Home Care Supplements
The Dementia and Cognition Supplement in Home Care
The dementia and cognition supplement was introduced on 1 August 2013 to provide additional funding in recognition of the extra costs of caring for people with cognitive impairment associated with dementia and other conditions. For further information view the dementia and cognition supplement in home care.
The Veterans’ Supplement in Home Care
The veterans’ supplement in home care, introduced on 1 August 2013, provides additional funding for veterans with a mental health condition accepted by the Department of Veterans’ Affairs (DVA) as related to their service. Read more about the veterans’ supplement in home care.
The oxygen supplement is a primary supplement paid to aged care providers of residential care (including respite) and home care for care recipients with a specified medical need for the continual administration of oxygen. This need will normally be met by a concentrator. Read more about the oxygen supplement.
Enteral Feeding Supplement
The enteral feeding supplement is a primary supplement paid to aged care providers of residential care (including respite) and home care for care recipients with a specified medical need for enteral feeding. Read more about the enteral supplement.
The home care viability supplement is payable to providers in rural and remote areas in recognition of higher costs of doing business. Read more about the viability supplement.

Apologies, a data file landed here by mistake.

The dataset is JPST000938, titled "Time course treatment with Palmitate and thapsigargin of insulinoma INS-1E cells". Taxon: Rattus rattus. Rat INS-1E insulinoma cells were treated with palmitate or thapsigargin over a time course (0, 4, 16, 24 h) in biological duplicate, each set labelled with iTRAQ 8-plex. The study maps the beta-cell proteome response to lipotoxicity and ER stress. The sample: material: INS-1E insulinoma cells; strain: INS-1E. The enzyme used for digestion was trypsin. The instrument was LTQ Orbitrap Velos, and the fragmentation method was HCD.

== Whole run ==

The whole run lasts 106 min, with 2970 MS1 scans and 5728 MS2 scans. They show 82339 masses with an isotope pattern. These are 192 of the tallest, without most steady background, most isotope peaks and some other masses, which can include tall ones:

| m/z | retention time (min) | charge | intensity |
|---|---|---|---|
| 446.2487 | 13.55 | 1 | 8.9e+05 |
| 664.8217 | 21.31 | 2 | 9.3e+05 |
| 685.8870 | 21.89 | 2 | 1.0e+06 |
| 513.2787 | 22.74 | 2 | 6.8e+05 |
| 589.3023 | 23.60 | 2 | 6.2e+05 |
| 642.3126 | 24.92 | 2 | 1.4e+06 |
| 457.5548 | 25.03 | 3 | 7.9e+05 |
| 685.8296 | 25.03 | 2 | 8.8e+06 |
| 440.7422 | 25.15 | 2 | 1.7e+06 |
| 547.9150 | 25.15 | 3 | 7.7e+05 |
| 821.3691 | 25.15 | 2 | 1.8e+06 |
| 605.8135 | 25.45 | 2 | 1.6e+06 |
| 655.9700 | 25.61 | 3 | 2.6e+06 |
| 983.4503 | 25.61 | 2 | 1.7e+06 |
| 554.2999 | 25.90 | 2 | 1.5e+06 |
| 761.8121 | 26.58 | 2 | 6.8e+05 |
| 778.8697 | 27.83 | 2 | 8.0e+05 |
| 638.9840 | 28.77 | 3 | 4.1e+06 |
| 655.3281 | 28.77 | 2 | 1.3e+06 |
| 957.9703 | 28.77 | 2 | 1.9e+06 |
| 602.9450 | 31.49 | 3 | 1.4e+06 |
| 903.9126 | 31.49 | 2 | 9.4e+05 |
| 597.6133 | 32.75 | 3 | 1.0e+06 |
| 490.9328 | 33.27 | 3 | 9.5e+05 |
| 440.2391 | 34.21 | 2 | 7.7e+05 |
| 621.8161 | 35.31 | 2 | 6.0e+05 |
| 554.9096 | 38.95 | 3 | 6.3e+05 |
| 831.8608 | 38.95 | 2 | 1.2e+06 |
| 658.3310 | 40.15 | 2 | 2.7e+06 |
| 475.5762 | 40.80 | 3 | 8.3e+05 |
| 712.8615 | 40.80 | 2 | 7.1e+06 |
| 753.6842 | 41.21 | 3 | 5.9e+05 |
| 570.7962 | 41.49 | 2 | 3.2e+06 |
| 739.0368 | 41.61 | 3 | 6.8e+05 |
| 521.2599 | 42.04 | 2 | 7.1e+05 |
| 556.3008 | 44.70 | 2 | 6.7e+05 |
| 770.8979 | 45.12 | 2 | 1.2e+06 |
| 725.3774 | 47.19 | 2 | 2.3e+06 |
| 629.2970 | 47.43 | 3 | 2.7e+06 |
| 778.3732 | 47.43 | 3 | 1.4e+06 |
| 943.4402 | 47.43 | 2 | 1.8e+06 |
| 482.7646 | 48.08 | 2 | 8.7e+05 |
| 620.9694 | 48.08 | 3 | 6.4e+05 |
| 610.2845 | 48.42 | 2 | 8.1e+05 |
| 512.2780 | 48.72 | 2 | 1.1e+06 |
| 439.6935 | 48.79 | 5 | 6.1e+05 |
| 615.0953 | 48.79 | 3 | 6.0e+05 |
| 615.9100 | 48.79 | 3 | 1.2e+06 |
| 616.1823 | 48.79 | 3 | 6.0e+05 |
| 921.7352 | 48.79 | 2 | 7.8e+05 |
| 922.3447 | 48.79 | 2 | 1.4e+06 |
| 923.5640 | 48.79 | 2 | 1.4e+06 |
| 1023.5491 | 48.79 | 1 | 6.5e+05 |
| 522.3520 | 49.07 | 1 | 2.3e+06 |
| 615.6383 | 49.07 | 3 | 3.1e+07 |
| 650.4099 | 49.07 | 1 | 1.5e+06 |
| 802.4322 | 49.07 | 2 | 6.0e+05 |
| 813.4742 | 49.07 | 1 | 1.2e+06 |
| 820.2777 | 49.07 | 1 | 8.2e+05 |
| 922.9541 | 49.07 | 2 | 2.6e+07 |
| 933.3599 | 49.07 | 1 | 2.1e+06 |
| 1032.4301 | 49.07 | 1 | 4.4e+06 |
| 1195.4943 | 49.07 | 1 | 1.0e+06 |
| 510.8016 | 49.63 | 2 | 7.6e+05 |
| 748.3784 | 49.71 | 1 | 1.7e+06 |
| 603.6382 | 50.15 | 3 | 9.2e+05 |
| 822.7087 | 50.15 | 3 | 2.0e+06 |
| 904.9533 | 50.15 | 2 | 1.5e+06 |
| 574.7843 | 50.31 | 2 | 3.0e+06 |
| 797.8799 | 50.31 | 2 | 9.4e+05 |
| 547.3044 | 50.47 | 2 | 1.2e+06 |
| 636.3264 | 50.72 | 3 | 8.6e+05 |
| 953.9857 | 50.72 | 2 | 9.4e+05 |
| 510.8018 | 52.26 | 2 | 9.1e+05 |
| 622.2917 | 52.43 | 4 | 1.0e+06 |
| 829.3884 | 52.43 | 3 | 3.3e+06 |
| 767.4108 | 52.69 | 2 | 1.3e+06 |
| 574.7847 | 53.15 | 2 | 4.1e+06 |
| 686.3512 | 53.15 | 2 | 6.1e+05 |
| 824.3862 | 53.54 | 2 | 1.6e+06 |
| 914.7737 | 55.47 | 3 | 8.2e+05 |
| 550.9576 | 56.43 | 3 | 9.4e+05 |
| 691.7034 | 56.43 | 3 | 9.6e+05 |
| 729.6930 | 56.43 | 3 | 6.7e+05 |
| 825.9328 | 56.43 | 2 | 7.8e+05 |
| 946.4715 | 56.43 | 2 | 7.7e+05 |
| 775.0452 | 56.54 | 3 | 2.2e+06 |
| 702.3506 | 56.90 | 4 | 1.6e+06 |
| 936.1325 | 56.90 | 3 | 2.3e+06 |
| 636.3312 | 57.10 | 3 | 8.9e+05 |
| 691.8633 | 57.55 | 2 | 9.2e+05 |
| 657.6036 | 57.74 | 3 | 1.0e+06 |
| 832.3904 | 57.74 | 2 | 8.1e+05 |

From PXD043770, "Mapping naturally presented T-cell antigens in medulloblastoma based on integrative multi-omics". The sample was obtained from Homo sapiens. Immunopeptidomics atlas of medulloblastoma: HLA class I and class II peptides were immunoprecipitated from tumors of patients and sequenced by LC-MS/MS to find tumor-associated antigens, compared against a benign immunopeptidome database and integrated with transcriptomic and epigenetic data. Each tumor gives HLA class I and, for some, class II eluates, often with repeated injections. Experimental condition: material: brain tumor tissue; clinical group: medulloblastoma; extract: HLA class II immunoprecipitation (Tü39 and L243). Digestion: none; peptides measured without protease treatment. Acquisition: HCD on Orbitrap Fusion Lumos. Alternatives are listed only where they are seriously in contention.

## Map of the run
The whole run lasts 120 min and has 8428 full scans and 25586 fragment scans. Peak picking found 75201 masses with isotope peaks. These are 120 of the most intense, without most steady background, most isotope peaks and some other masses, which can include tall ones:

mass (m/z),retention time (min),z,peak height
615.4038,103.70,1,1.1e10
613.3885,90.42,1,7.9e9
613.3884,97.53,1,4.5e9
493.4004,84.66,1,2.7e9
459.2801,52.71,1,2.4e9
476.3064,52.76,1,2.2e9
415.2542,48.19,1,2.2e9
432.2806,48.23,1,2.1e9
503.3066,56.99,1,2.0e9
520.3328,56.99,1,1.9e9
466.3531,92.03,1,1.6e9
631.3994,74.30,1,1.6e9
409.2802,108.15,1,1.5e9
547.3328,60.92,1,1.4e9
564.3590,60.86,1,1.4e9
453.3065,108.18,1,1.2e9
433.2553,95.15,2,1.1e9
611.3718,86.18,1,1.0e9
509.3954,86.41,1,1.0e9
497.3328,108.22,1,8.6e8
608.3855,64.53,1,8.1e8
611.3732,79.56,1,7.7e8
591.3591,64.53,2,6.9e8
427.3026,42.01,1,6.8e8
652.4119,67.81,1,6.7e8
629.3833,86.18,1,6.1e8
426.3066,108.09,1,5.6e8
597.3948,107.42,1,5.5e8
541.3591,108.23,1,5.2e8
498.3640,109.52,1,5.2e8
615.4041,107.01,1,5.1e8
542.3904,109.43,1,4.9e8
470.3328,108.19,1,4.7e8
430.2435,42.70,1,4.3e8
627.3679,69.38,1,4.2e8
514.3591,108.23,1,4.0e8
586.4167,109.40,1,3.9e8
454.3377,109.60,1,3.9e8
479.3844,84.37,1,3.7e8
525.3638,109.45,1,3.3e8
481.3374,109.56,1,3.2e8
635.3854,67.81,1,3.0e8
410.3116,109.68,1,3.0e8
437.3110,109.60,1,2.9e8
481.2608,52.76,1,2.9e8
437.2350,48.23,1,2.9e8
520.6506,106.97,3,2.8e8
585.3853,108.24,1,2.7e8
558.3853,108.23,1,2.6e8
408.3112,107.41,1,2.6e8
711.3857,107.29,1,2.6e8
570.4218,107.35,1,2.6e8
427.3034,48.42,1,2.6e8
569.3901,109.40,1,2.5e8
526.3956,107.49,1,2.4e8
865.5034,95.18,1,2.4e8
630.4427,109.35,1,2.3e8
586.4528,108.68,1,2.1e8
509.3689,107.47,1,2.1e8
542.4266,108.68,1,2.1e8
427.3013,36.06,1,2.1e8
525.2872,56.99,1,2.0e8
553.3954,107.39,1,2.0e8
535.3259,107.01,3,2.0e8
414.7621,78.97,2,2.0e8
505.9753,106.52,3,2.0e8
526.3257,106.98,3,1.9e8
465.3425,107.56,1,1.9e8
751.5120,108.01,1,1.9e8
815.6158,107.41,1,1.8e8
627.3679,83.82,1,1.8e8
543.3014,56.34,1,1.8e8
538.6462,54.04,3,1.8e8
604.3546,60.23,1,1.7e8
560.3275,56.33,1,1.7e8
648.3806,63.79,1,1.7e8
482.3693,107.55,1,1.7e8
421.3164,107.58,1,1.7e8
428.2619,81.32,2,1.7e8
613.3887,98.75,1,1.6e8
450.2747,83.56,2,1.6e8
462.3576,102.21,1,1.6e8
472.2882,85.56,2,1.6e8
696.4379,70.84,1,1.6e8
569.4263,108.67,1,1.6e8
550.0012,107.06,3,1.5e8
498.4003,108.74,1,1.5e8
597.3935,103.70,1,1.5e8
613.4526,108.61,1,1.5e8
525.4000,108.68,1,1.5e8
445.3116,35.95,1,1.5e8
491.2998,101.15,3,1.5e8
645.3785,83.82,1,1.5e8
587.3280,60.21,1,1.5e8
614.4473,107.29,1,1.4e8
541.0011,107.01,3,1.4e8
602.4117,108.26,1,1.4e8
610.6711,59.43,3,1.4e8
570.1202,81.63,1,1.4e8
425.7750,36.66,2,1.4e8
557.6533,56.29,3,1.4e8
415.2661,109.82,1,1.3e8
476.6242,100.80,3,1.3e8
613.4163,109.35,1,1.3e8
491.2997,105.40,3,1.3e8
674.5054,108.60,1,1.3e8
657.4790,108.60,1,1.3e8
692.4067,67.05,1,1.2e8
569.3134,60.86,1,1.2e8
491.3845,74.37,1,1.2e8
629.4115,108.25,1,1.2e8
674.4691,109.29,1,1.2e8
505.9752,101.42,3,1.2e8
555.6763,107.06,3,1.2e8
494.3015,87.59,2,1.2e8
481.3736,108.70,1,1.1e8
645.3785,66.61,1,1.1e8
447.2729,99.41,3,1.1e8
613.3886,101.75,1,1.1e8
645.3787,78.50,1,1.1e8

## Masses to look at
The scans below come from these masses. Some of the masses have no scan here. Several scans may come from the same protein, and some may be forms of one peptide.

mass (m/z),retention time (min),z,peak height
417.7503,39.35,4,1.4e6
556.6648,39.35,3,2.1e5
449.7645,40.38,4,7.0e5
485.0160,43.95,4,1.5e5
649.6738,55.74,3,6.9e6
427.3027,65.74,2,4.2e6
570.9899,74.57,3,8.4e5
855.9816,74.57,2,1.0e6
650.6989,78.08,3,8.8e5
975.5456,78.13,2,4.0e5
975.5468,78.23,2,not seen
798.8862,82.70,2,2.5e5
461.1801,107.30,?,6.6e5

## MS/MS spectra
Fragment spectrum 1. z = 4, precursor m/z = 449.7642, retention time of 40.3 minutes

The top-up supplement is payable to a provider for a consumer who previously held an Extended Aged Care at Home – Dementia (EACH-D) package, prior to 1 August 2013.
The schedule of aged care subsidies and supplements contains the current rate for the top-up supplement.
The hardship supplement is available to home care recipients in genuine financial hardship who do not have income to pay their costs of aged care due to circumstances beyond their control. In general, home care recipients who have commenced receiving a home care package on or after 1 July 2014 need to apply for a hardship supplement.
Home care recipients who commenced a home care package before 1 July 2014 are not eligible for the hardship supplement. Rather, these home care recipients are able to negotiate lower fees with their provider as set out in Section 60-2(2)(c) of the Aged Care (Transitional Provisions) Act 1997. These provisions allow providers to consider the home care recipients other expenses such as high pharmaceutical bills, utilities and other living expenses when setting fees.
Read more about the hardship supplement in home care.
For enquiries about aged care subsidies and supplements, email firstname.lastname@example.org